Today, U.S. Senators Charles E. Schumer and Kirsten Gillibrand announced that $1,428,660 in federal funding was awarded to the Village of Endicott through the Department of Transportation Airport Improvement Program (AIP). Endicott will use this federal grant to rehabilitate the north taxi lane and the main apron at Tri-Cities Airport. The existing pavement has reached the end of its useful life and requires rehabilitation to ensure safe aircraft operations.
“This Department of Transportation grant will ensure that Tri-Cities Airport can continue to safely serve residents, businesses and all visitors to the Binghamton region for years to come,” said Senator Schumer. “Maintaining safety of the apron and taxi lane is a sure sign that Tri-Cities is looking out for pilots and passengers in the air and on the ground.”
“This is an important investment for the Tri-Cities Airport and the surrounding region,” Senator Gillibrand said. “Ensuring that the airport infrastructure is safe and up-to-date is imperative to moving people and goods through the region and is tremendously important for the local economy and local aviation.”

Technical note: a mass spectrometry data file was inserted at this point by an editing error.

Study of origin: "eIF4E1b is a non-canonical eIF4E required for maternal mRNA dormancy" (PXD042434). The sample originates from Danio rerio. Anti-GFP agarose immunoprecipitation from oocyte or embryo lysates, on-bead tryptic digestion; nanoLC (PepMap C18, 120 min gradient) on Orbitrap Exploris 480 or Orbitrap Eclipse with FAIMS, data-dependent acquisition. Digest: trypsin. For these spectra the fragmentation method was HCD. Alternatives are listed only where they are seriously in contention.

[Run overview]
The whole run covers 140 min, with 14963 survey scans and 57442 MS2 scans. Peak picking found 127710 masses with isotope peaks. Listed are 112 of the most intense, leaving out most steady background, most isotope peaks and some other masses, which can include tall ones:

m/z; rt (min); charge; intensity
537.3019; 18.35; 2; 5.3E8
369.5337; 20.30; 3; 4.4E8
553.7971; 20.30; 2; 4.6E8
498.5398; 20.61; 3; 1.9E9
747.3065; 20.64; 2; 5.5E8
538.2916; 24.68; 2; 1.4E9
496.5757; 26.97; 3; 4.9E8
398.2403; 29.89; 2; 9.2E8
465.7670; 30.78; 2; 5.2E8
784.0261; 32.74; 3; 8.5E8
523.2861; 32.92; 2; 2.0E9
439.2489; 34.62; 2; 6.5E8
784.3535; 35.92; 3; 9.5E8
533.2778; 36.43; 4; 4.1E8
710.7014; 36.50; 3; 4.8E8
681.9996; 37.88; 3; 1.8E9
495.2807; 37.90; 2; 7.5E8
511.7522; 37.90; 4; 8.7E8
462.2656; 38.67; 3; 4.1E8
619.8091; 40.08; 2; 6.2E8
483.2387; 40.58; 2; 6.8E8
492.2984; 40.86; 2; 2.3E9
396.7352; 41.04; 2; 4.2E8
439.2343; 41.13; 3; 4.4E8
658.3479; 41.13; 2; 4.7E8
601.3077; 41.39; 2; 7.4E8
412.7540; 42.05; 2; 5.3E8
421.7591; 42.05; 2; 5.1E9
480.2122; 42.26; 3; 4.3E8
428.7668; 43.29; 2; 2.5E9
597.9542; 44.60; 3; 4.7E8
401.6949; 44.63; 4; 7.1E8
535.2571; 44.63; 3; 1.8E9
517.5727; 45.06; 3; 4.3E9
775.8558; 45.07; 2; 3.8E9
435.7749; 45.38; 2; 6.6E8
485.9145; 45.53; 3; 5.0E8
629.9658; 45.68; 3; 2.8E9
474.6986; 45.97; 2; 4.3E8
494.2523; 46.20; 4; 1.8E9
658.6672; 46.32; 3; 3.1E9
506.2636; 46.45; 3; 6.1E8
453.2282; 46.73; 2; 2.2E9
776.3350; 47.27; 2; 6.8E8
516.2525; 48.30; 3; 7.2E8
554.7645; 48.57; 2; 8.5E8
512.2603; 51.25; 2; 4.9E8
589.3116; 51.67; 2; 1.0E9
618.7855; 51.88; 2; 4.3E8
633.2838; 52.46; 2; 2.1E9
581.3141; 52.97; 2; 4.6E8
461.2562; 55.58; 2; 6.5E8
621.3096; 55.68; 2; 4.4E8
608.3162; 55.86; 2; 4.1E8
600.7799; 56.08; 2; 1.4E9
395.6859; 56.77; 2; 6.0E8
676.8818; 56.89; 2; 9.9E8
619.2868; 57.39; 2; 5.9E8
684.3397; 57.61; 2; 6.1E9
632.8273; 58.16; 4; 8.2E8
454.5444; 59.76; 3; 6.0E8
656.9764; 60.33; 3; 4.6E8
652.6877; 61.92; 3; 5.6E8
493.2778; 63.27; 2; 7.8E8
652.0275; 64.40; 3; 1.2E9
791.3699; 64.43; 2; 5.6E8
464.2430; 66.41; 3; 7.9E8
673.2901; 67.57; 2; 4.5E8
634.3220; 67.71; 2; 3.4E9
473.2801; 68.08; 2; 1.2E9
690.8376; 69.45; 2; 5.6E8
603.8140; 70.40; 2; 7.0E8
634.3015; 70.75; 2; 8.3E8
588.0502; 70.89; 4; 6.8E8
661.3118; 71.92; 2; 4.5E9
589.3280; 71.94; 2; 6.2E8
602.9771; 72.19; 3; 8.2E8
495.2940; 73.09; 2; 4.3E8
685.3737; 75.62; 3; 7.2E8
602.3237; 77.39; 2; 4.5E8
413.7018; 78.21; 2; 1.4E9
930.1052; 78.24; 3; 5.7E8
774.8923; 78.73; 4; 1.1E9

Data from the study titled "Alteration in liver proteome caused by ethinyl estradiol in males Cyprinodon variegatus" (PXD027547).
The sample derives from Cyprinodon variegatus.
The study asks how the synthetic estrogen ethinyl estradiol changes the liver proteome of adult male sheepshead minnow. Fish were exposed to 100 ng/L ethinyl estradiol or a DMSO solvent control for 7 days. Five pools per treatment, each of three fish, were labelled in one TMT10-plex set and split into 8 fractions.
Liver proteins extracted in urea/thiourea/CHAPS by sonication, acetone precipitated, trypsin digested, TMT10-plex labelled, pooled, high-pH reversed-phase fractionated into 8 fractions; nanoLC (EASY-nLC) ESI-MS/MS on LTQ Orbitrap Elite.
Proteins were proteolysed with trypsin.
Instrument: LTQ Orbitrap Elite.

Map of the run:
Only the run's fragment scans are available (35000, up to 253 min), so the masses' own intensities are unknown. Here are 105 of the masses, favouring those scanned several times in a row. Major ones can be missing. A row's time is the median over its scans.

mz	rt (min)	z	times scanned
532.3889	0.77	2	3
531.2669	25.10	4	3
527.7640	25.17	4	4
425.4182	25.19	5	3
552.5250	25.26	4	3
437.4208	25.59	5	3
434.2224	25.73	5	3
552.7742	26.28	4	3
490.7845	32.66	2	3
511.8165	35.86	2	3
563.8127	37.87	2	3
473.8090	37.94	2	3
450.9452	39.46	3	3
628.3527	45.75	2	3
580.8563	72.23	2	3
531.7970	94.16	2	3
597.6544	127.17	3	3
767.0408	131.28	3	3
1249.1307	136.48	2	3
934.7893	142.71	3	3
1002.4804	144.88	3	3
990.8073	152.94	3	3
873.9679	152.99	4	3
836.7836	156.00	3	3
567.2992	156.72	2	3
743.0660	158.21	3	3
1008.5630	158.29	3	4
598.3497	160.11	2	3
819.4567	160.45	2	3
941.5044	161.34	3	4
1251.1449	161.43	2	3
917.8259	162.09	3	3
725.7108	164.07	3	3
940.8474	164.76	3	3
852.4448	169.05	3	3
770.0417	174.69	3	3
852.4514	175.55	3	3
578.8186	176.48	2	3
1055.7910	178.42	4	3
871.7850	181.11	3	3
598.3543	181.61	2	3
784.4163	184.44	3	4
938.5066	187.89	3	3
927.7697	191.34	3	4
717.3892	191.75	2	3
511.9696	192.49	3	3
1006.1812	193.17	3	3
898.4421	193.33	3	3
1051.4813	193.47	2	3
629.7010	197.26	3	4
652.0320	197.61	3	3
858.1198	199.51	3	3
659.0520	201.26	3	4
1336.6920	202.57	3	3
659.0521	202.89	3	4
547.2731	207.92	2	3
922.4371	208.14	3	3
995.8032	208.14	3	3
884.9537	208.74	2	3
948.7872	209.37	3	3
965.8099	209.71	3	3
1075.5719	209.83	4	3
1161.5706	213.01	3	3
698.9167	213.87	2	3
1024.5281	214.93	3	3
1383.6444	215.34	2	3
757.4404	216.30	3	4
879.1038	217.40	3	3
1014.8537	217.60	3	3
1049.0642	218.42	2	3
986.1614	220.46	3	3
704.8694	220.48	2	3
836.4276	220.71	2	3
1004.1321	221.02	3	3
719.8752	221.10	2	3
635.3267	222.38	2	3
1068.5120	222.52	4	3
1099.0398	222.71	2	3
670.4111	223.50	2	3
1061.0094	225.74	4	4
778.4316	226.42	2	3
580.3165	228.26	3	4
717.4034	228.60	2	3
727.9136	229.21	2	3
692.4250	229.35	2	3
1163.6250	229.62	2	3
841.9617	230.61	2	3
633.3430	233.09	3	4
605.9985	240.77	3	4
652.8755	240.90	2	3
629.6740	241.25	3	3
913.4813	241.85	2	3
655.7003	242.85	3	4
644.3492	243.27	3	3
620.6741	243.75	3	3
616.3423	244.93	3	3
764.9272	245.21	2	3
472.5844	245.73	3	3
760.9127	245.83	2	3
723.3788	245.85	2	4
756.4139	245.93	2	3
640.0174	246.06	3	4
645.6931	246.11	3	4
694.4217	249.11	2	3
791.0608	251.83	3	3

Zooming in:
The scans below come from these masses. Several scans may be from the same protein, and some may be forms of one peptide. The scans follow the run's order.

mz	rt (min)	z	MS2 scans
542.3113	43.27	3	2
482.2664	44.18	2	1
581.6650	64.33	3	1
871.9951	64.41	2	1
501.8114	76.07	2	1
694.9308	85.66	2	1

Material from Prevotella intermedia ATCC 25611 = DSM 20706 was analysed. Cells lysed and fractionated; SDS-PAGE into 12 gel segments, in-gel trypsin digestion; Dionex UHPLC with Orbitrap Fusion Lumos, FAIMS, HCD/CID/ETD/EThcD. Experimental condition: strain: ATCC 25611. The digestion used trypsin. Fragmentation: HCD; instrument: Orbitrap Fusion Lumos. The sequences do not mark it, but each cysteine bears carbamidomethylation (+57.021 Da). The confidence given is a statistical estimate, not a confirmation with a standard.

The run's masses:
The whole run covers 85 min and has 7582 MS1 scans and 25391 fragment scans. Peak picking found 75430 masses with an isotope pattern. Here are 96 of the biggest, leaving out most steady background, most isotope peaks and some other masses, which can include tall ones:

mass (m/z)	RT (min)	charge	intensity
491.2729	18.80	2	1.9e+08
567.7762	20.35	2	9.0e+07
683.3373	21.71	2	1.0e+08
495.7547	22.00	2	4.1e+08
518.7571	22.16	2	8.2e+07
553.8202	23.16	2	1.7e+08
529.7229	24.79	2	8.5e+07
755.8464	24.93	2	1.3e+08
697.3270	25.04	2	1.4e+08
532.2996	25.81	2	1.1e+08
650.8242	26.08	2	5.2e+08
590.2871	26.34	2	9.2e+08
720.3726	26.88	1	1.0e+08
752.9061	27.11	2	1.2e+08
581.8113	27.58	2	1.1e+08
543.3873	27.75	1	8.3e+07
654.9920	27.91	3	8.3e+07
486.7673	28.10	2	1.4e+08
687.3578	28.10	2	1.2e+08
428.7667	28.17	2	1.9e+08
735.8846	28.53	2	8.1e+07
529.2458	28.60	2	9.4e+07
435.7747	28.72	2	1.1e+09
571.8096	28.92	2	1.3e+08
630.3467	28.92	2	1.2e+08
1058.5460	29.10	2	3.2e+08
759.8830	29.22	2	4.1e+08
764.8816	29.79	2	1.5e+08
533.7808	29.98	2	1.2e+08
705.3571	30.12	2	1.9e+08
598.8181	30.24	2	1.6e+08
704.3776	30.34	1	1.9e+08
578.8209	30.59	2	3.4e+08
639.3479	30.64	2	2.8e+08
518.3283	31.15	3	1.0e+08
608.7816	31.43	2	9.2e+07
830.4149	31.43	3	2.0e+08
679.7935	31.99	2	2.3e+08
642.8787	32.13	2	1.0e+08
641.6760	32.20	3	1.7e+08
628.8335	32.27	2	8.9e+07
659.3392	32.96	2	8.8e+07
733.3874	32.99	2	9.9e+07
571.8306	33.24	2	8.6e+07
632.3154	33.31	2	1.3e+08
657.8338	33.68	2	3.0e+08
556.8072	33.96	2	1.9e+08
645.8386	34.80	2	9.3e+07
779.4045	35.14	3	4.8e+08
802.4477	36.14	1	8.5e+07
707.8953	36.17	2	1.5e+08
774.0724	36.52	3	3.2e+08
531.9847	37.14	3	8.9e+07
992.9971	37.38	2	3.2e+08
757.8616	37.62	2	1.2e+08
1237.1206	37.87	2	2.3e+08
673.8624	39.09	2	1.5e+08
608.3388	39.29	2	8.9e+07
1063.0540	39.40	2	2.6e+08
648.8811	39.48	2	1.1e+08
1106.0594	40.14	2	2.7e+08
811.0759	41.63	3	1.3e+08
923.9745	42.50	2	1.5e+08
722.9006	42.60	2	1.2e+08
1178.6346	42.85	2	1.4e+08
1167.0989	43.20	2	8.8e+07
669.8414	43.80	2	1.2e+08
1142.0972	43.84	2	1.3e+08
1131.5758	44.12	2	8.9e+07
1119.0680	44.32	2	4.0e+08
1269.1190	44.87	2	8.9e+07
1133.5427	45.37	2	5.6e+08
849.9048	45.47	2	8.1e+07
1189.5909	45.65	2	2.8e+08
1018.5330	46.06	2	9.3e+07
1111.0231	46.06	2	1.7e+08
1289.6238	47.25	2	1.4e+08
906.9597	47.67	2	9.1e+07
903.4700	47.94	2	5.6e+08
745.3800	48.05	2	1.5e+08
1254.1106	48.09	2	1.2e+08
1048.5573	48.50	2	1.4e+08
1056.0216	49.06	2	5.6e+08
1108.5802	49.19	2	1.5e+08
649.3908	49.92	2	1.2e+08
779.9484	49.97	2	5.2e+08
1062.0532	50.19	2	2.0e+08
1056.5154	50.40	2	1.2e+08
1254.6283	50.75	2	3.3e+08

Richard Miller, Village of Endicott Public Works Director said, “We are very happy to receive the funding because without it we would not be able to afford this high maintenance project on our own.”
The Airport Improvement Program (AIP) through the Federal Aviation Administration provides grants to public agencies — and, in some cases, to private owners and entities — for the planning and development of public-use airports that are included in the National Plan of Integrated Airport Systems (NPIAS). The NPIAS, which is prepared and published every 2 years, identifies public-use airports that are important to public transportation and contribute to the needs of civil aviation, national defense, and the Postal service.
The Airport Improvement Program (AIP) was established by the Airport and Airway Improvement Act of 1982. Since then, the AIP has been amended several times, most recently with the passage of the FAA Modernization and Reform Act of 2012. Funds obligated for the AIP are drawn from the Airport and Airway Trust fund, which is supported by user fees, fuel taxes, and other similar revenue sources.